R.E.M. and I weren’t destined to grow old together. Like most of my college friends, it was meant to be a brief relationship, providing more than a few songs to the soundtrack of that time.

I can’t say I’ve listened to much R.E.M. in quite some time aside from a track popping up on shuffle. I was a bit surprised to find that I had near two hundred songs from the band.

It might be time for a reunion.

Here are a half-dozen that caught my eye…

R.E.M. – Radio Free Europe
from Murmur (1983)

I had to have heard Radio Free Europe on 97X, but I can’t recall. If I try to imagine what I would have thought of the song as a fifteen-year old kid, I’m picture myself shrugging, puzzled.

Of course, Michael Stipe’s vocals and/or lyrics were oft noted as being indecipherable and inscrutible. Radio Free Europe is an excellent example, but the song bristles with garage rock energy and I find myself singing the words that I do know.

R.E.M. – So. Central Rain (I’m Sorry)
from Reckoning (1984)

The jangly, mysterious So. Central Rain (I’m Sorry) has long been a must on any R.E.M. compilation and I’ve always loved the lyric “Go build yourself another dream, this choice isn’t mine.”

R.E.M. – Superman
from Lifes Rich Pageant (1986)

R.E.M. performed a lot of covers during their career – everyone from Leonard Cohen to Cyndi Lauper – but it was their take on a song by a far more obscure band from Texas called The Clique that provided the band with one of its best-known early songs.

Bass player Mike Mills took the lead vocals on Superman, and though the lyrics were as moody as their originals, the music was ridiculously upbeat and catchy.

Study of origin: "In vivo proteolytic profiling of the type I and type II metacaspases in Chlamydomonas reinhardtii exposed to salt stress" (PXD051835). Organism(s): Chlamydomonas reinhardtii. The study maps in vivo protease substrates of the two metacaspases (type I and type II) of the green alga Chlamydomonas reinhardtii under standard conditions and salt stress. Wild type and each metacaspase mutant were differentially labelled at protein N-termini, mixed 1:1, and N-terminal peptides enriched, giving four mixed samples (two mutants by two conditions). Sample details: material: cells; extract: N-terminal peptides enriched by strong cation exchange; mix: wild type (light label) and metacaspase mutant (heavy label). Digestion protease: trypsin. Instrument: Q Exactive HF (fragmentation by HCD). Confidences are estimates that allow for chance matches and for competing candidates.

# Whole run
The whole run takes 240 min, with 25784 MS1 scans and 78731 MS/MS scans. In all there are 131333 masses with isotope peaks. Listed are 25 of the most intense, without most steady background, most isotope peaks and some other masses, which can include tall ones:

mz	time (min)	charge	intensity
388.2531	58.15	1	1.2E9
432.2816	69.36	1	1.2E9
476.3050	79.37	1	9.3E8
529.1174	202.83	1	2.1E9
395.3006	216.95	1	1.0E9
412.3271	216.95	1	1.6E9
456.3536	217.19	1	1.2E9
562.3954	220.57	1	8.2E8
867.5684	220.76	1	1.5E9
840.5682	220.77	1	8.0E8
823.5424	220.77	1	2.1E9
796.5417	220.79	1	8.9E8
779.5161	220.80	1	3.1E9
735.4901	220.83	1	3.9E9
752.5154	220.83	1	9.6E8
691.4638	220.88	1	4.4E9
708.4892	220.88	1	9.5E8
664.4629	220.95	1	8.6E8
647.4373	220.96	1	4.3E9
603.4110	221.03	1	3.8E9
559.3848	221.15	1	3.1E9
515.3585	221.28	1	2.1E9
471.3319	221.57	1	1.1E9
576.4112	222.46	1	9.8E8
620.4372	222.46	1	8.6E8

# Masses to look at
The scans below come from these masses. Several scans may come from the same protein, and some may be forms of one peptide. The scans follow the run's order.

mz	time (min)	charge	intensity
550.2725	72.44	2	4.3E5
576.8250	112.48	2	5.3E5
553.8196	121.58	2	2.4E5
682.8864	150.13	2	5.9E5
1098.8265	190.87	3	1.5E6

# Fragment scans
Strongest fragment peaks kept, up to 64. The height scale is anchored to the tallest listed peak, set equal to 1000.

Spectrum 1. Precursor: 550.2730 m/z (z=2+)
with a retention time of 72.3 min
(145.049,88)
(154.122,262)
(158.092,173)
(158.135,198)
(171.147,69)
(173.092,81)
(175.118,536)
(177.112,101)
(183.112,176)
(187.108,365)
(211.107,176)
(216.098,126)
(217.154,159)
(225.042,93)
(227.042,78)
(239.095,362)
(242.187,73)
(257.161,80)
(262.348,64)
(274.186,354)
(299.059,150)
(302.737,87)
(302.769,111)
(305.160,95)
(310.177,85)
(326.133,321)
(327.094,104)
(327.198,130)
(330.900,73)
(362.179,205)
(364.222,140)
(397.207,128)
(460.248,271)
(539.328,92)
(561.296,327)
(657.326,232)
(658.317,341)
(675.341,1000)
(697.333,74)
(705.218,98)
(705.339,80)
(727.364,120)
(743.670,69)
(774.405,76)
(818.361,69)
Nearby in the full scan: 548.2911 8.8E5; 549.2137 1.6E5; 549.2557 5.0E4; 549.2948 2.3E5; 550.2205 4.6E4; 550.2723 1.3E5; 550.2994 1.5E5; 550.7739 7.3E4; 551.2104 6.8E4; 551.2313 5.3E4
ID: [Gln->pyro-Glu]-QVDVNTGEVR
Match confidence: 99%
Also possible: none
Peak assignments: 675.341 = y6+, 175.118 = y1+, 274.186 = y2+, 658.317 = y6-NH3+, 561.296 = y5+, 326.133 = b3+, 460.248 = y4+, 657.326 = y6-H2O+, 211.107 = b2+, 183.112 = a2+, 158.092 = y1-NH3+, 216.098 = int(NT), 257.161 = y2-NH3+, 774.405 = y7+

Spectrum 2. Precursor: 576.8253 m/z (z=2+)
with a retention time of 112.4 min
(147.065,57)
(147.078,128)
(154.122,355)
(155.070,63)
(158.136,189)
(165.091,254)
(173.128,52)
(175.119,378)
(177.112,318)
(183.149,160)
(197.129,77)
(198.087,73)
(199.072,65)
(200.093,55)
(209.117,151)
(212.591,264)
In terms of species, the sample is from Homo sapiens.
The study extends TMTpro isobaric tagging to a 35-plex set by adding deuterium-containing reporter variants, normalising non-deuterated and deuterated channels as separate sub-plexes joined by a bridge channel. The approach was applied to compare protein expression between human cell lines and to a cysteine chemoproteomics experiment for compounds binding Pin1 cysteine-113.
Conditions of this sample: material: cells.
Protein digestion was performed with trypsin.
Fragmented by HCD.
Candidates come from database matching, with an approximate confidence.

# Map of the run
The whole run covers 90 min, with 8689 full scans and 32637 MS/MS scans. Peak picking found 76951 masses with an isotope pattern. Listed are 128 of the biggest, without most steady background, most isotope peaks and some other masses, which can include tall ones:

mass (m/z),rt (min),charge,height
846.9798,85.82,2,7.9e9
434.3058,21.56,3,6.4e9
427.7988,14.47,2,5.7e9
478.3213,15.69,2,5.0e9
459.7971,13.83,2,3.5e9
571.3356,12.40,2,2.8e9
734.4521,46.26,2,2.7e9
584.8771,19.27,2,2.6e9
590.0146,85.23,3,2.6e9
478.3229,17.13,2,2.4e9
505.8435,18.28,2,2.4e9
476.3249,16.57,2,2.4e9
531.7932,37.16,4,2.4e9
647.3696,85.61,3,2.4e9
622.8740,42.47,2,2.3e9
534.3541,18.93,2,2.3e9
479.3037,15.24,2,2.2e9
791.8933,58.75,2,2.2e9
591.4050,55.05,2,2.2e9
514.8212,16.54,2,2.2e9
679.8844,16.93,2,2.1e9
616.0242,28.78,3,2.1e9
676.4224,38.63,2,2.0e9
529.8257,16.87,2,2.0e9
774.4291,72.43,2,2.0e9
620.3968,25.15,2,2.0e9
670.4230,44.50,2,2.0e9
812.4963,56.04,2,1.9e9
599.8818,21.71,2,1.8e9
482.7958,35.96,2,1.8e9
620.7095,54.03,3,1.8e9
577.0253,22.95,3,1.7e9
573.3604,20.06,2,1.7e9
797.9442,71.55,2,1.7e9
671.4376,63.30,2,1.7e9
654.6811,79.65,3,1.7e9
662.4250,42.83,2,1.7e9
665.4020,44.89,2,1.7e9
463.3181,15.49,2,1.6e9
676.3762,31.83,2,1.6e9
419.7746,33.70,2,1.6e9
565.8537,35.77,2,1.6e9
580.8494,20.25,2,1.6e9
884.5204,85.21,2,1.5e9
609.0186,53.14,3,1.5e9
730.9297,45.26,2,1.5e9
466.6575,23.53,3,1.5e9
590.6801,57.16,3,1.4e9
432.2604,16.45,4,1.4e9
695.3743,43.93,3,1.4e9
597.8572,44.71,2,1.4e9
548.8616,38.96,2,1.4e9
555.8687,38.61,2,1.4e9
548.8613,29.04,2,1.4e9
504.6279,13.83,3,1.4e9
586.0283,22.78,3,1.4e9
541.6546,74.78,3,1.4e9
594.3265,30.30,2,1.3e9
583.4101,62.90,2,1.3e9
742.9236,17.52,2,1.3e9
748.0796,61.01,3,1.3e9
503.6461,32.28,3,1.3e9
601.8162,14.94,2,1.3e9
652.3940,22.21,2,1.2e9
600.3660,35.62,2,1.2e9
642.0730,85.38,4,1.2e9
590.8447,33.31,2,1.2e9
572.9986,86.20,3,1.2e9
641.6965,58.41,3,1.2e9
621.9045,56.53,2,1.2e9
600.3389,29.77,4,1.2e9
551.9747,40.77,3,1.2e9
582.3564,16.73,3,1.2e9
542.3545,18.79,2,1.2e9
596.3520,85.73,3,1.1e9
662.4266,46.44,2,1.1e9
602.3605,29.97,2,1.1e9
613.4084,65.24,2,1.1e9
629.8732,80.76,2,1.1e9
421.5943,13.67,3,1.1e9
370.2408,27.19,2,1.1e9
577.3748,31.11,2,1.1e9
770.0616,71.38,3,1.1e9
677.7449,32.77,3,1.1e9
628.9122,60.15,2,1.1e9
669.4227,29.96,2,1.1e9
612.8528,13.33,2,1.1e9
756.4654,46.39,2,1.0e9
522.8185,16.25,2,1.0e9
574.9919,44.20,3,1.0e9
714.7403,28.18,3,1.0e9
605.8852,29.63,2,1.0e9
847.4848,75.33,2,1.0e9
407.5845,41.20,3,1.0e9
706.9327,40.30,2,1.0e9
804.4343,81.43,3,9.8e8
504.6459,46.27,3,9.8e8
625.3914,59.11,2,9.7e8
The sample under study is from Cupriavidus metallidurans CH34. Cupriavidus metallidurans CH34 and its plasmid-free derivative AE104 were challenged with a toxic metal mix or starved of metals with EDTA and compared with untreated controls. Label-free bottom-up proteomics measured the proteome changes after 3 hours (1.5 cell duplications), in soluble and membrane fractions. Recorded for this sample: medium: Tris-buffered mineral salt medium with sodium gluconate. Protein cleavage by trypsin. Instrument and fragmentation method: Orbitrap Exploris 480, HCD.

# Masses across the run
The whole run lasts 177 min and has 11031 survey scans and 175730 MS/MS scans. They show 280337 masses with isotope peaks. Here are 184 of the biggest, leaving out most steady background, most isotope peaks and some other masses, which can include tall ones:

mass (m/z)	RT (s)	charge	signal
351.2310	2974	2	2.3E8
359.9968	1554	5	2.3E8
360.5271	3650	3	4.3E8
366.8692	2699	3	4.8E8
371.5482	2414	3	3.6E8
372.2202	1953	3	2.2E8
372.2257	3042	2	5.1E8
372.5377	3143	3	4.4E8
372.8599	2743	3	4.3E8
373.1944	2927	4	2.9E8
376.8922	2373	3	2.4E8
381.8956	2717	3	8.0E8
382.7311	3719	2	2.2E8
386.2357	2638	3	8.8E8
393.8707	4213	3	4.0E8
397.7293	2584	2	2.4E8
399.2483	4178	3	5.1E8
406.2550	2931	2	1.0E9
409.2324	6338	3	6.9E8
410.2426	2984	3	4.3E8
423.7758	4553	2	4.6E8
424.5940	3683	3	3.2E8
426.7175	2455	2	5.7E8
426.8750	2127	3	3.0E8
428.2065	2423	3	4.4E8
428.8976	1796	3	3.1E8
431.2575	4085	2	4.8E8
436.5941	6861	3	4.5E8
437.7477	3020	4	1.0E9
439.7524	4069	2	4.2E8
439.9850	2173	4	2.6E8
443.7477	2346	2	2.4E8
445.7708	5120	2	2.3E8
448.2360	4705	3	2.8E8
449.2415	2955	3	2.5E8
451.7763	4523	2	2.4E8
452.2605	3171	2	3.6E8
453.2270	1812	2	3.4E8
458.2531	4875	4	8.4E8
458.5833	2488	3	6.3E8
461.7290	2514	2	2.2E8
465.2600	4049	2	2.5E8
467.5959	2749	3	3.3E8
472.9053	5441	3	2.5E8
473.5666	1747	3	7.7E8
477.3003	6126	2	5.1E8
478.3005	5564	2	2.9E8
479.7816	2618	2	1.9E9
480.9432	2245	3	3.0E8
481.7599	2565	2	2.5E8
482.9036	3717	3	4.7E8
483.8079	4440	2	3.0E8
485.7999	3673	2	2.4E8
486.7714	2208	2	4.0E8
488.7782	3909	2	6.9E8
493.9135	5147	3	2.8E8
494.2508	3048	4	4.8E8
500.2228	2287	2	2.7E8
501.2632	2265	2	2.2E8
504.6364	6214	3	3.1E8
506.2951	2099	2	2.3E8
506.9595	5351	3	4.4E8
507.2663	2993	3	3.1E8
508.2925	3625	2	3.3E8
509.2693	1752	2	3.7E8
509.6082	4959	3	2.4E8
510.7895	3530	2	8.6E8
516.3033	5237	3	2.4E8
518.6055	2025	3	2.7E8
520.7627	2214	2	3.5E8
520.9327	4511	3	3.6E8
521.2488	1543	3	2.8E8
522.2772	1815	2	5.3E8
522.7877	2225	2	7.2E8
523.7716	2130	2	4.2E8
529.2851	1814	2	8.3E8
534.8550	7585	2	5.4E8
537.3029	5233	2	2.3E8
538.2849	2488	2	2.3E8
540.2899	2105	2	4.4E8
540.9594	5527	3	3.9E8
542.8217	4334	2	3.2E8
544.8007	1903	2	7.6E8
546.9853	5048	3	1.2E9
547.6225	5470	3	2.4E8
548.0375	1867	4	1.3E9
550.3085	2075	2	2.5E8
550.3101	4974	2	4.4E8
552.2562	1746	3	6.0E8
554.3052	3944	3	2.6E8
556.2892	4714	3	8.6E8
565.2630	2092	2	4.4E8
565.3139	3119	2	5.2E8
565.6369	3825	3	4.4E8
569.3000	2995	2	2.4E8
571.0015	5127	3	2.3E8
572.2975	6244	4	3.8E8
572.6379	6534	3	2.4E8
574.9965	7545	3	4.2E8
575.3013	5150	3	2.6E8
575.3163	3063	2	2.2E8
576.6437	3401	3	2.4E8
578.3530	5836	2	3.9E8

R.E.M. – Orange Crush
from Green (1988)

Orange Crush was about Vietnam, the title a reference to Agent Orange. The political overtones of the song allowed a lot of us at the time to feel politically active by listening to the groovy, rocking song which featured some cool, jagged, chiming guitars courtesy of Peter Buck.

It was a win/win.

R.E.M. – Belong
from Out Of Time (1991)

Probably my favorite of all R.E.M. songs, Belong was the song that caused me to hit repeat the first time I listened to Out Of Time. The song drew me in.

It’s a dreamy, spoken-word fable with thumping bass, ringing guitar and soaring, wordless harmonies.

R.E.M. – Fretless
from Until The End Of The World soundtrack (1991)

Fretless was included on the soundtrack to the little-seen Until The End Of The World, a fascinating and flawed, futuristic road trip of a movie from the director of the classic Wings Of Desire.

A stellar array of alternative acts contributed songs specifically written for the film, resulting in one of my favorite soundtracks. For their part, R.E.M. bestowed the lovely, downbeat Fretless .